Changing Planet

Nome Sweet Home: Finding a Place to Live in Nome, Alaska

Nome Sweet Home. Photo by Mike Miller.

National Geographic Young Explorers Charu Jaiswal, Sarah Robert and Jenny Miller are embarking on a one-month expedition to Alaska to document food scarcity and a revival of hunting and gathering among young people. Follow team’s updates from the field on Explorers Journal.


Welcome to our humble abode in Nome, where we’ll be staying for a week. Nome is a small town along the Seward Peninsula. It was originally a mining town during the gold rush, but its current claim to fame is being the final stop on the Iditarod sled dog race.

There were a couple of cabins we were considering staying in. One was a cabin that Jenny’s dad is building. Another was on Nuuk beach– but Jenny didn’t want to relearn how to use a rifle. See, bears tend to roam those areas (and Nat Geo and Fulbright don’t want their explorers to get eaten). Moreover, bear spray was not an option because according to Jenny’s dad “bear spray is for liberals, who get eaten.”

The living room. Photo courtesy of Charu Jaiswal.
The living room. Photo by Jenny I. Miller.

From the look of it, it may look like we’re squatters, but I assure you we are not! We actually went through several people to get the key to this empty house. Jenny’s third grade teacher Josie Bourdon ended up having it.

Part oven, part toaster, part furnace. Photo courtesy of Charu Jaiswal.
Part oven, part toaster, part furnace. Photo by Jenny I. Miller.

This is the kitchen; on the counter you’ll see our grocery haul from Anchorage. Groceries are expensive in Alaska in general, but even more so in Nome, which is relatively remote. We stocked up in Anchorage and checked a suitcase full of food. The stove doubles as a toaster and a furnace.

The bedroom...more like sleeping bag-room. Photo courtesy of Charu Jaiswal.
The bedroom…more like sleeping bag-room. Photo by Jenny I. Miller

This is the bedroom, where after an adventure along the coast and the effects of jet lag, we conked out for 12 hours of much needed sleep.

In all honesty though, the house was kindly lent to us by Jenny’s Aunt Leah Senungetuk-Warburton, who now lives in Fairbanks. It holds a lot of history for Jenny’s family. Her Aaka (great-grandmother) Helen Senungetuk, a respected elder from the Seward Peninsula, moved here in May 1985, and had a dog named Jackpot.  Jenny, her mom and older brother once shared the room we were sleeping in for a short period, Aaka had the back room, and Leah had the smaller third bedroom. The house was part of the Nome Eskimo Community Housing Program for Inupiaq elders.

As we looked through the rooms, Jenny spotted a small etching of a person she had carved into the bottom of her bedroom door when she was little. A nostalgic smile spread across her face.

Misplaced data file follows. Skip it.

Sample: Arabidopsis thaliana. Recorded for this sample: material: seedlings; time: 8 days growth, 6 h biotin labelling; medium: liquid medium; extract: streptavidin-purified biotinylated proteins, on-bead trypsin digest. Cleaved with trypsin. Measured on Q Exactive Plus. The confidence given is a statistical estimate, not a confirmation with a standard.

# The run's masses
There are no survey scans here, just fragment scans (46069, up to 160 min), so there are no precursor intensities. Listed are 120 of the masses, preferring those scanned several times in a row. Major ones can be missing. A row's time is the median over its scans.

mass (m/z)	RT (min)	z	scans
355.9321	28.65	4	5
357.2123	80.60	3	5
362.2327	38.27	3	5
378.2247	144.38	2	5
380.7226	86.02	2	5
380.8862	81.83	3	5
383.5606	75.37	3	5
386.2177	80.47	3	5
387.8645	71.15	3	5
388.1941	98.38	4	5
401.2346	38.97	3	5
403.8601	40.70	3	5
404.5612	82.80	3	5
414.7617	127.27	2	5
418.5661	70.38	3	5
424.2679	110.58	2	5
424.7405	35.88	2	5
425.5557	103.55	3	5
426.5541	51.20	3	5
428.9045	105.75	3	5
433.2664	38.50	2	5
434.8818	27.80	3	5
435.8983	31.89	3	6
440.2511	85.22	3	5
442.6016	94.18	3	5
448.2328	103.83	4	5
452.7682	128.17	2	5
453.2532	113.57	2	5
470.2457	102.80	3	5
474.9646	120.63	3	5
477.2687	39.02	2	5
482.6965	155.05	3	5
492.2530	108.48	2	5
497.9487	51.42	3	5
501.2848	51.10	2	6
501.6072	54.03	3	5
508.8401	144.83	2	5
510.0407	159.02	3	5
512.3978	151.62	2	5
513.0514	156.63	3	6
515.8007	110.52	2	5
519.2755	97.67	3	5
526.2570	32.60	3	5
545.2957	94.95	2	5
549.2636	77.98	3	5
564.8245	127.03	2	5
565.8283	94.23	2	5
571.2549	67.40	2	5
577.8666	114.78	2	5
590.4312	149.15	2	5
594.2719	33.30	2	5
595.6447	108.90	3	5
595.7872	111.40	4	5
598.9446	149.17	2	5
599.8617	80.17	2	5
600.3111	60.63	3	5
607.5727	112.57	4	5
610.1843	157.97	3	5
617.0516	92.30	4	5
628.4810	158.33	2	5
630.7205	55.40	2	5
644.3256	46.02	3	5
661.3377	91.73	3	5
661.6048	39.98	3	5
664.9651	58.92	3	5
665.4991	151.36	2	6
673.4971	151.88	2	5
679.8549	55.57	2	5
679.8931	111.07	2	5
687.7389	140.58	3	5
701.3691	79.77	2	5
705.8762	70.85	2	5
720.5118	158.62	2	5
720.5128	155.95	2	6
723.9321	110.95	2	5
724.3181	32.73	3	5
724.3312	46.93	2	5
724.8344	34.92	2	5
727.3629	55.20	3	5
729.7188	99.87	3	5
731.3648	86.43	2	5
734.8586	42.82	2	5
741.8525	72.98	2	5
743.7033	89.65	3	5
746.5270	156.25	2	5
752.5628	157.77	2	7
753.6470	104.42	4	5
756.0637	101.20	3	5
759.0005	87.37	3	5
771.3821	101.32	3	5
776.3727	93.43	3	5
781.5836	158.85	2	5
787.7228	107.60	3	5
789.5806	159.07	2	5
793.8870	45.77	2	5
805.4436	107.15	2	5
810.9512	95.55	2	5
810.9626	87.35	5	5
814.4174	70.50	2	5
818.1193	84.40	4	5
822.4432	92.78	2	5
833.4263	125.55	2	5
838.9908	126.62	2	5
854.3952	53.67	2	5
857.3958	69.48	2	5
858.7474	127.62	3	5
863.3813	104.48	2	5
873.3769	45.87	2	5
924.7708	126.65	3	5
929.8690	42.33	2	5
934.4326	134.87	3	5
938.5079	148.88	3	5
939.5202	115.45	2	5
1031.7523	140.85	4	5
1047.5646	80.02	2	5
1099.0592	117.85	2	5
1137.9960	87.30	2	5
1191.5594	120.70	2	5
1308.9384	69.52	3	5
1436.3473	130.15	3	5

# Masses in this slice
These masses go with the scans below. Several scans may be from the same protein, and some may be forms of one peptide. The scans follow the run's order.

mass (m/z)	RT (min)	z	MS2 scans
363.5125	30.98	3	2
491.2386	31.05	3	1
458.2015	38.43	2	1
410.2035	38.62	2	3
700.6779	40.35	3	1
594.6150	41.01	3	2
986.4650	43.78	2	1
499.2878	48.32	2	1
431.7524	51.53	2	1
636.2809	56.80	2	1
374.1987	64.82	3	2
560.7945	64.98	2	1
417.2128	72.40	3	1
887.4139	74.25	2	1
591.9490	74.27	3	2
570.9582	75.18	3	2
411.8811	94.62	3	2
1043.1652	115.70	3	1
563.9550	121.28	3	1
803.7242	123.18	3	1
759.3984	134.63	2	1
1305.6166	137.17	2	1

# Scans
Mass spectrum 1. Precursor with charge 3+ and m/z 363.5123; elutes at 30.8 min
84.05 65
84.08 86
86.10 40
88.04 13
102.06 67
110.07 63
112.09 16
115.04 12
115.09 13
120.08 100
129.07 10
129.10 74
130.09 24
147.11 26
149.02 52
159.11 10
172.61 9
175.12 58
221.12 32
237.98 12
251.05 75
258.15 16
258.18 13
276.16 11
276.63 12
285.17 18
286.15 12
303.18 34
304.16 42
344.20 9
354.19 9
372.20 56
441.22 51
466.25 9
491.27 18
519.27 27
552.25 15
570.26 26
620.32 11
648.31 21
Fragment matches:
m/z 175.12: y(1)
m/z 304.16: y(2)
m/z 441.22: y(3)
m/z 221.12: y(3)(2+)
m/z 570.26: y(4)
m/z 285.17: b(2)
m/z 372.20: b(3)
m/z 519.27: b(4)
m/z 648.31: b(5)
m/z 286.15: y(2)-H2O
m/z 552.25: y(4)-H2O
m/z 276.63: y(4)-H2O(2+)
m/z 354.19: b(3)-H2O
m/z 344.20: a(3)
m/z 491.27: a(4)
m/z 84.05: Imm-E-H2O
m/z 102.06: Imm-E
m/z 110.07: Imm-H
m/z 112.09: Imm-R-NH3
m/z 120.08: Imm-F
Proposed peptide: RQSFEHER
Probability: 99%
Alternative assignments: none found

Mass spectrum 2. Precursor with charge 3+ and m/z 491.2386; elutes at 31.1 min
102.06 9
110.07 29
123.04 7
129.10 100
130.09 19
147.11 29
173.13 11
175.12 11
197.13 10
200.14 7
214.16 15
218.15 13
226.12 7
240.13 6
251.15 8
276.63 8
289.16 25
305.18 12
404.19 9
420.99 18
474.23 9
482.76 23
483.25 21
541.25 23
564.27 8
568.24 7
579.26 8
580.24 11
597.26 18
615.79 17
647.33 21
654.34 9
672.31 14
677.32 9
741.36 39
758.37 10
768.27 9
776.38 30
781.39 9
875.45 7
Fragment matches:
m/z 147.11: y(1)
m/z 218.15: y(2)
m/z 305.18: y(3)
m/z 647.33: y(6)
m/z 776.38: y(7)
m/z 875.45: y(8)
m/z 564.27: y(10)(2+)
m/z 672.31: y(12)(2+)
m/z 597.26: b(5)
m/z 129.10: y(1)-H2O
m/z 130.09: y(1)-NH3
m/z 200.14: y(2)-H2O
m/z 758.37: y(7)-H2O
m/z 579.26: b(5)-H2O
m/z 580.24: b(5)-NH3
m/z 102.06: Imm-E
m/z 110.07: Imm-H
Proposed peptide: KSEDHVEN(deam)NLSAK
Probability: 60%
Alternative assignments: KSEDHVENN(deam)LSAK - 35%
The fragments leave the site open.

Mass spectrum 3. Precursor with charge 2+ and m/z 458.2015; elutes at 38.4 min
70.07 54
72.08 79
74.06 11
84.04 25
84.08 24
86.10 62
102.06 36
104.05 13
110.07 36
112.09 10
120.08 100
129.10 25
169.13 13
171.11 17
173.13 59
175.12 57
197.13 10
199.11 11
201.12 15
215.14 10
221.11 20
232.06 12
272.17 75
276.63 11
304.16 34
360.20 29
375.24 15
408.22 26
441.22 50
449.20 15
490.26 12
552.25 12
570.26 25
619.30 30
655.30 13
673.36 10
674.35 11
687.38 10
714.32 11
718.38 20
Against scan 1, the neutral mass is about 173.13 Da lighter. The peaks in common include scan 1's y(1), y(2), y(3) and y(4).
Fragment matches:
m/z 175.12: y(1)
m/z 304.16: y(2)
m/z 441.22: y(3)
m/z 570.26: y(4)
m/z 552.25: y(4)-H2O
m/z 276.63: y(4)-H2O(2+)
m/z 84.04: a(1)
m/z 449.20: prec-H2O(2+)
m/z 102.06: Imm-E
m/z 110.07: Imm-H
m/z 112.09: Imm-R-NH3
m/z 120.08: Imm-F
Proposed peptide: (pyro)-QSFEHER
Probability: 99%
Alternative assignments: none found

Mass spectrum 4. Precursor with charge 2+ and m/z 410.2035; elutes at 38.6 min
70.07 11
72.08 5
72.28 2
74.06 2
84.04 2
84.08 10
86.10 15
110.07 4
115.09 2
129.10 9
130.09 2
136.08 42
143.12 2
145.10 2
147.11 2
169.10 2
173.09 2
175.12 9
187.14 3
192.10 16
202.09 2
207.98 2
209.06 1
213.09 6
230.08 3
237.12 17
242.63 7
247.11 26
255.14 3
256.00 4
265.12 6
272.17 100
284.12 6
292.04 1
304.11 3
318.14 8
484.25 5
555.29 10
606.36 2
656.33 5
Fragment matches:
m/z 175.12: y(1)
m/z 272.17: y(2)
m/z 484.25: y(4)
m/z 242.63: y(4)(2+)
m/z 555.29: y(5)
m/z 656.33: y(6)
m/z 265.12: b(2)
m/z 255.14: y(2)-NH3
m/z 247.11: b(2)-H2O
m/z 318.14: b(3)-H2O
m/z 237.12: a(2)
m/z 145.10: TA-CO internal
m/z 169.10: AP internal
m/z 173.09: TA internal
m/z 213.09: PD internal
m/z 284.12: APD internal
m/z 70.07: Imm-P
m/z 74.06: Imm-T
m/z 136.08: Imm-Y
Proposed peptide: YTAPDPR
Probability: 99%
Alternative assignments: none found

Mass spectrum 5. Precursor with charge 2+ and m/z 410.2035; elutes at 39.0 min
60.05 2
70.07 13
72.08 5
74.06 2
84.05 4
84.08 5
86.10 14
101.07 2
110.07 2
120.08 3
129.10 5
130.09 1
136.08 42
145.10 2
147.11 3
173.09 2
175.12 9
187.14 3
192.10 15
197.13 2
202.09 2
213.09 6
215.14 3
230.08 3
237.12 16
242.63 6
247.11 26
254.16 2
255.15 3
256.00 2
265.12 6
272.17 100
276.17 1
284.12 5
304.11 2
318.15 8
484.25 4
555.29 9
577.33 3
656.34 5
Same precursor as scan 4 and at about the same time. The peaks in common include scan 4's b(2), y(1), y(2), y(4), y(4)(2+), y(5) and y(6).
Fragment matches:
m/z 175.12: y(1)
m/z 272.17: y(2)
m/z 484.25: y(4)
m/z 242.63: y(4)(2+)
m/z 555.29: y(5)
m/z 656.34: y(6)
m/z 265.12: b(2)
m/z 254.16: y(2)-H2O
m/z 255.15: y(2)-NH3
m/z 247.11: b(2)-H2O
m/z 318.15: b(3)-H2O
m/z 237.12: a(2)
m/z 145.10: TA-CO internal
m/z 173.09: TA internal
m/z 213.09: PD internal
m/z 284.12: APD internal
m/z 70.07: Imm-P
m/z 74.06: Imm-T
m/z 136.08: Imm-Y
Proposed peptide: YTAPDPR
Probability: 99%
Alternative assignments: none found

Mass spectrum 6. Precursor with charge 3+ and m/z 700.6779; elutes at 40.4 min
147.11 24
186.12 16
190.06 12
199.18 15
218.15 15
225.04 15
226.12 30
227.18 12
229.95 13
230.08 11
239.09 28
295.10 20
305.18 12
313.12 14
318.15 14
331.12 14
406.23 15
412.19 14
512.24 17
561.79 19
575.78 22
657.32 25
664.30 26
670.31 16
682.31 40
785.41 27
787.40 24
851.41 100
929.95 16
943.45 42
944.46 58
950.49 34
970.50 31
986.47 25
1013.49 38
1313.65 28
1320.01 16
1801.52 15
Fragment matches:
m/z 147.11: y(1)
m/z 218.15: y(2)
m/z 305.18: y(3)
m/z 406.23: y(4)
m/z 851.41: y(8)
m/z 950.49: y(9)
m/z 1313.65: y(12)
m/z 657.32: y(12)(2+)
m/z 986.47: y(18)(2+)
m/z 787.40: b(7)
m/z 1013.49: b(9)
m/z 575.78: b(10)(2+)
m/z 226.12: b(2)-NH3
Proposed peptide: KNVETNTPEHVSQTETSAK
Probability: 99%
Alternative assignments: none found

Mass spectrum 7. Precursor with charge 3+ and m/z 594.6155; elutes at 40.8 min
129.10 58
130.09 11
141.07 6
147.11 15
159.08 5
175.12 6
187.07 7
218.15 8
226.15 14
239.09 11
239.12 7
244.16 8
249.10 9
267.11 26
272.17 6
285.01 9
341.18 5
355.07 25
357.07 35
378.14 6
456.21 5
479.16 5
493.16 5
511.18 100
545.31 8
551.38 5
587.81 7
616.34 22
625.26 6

Small etching of a face Jenny had carved into the bottom of her bedroom door when she was little. Photo courtesy of Charu Jaiswal.
Small etching of a face Jenny had carved into the bottom of her bedroom door when she was little. Photo by Jenny I. Miller.

You can follow our journey on Twitter and Instagram.

NEXTYoung People Look to Old Ways of Hunting and Gathering

The Young Alaskan Hunters and Gatherers team is made up of three people. Charu, Sarah, and Jenny met through the Fulbright Foundation's Killam Fellowships program. Charu is a Biology student at York University in Toronto, Canada; Sarah is a Film and Media student at Queen's University in Kingston, Canada; and Jenny recently graduated with a BFA in Photomedia and BA in American Indian Studies from the University of Washington in Seattle. Jenny is originally from Nome, Alaska and is a tribal member of the Inupiat community.
  • Shadi

    Good job Charu, Sarah & Jenny! I think I’ll be following your progress!

    Even though I’m vegetarian, part of me feels respect for those young people going back to hunting & gathering for their own and/or their families’ food (it’s perhaps better than passively watching silly action movies or playing video games… it gets boring after a while!).

    Thinking about it, had man really beacome that more civilized–at least violence-wise–since we stopped living as hunter-gatherers? All that happened was that the act of killing living creatures for subsistence gradually got more remote and hidden from us; more impersonal; an increasing detachment between act and its immediate consequece, even though that consequece stays more or less the same.

    First, man and woman, old and young hunt and gather togther (I heard the hunter-gatherers were egalitarian in that regard); then perhaps woman stays at home while man goes out to hunt; then after we discovered agriculture perhaps man also stays in the field while somebody else–probably a family–hunts; then after division of labor and the emergence of classses the entire household relies on a neighbor or a laborer for the meat, an arrangement staying largely unchanged for thousands of years in the form of the friendly local butcher or fishmonger… now even that has been making place for mass-produced meat from 100s of miles away–even from another country or continent!–and which comes with 4 gastronomic options: stale – salt-ridden – contaminated – or all of the previous!

    And at the end of the he day, I’m not sure the modern individual is consuming less meat than his pre-historic predecessor; humanity as a whole is definitely conuming MUCH more.

    And I’ve to doubt if modren industralized mass-killig is a lot more merciful than the hunter-gatherer’s method.

    Mind you, as a vegatarian–and I wish more and more people to become likewise–I’m not unconditionally endorsing hunting-gathering, But if you’re going to eat meat anyway, its a lifestyle that has its merits, and I can undertsand why some people are “reverting” to it.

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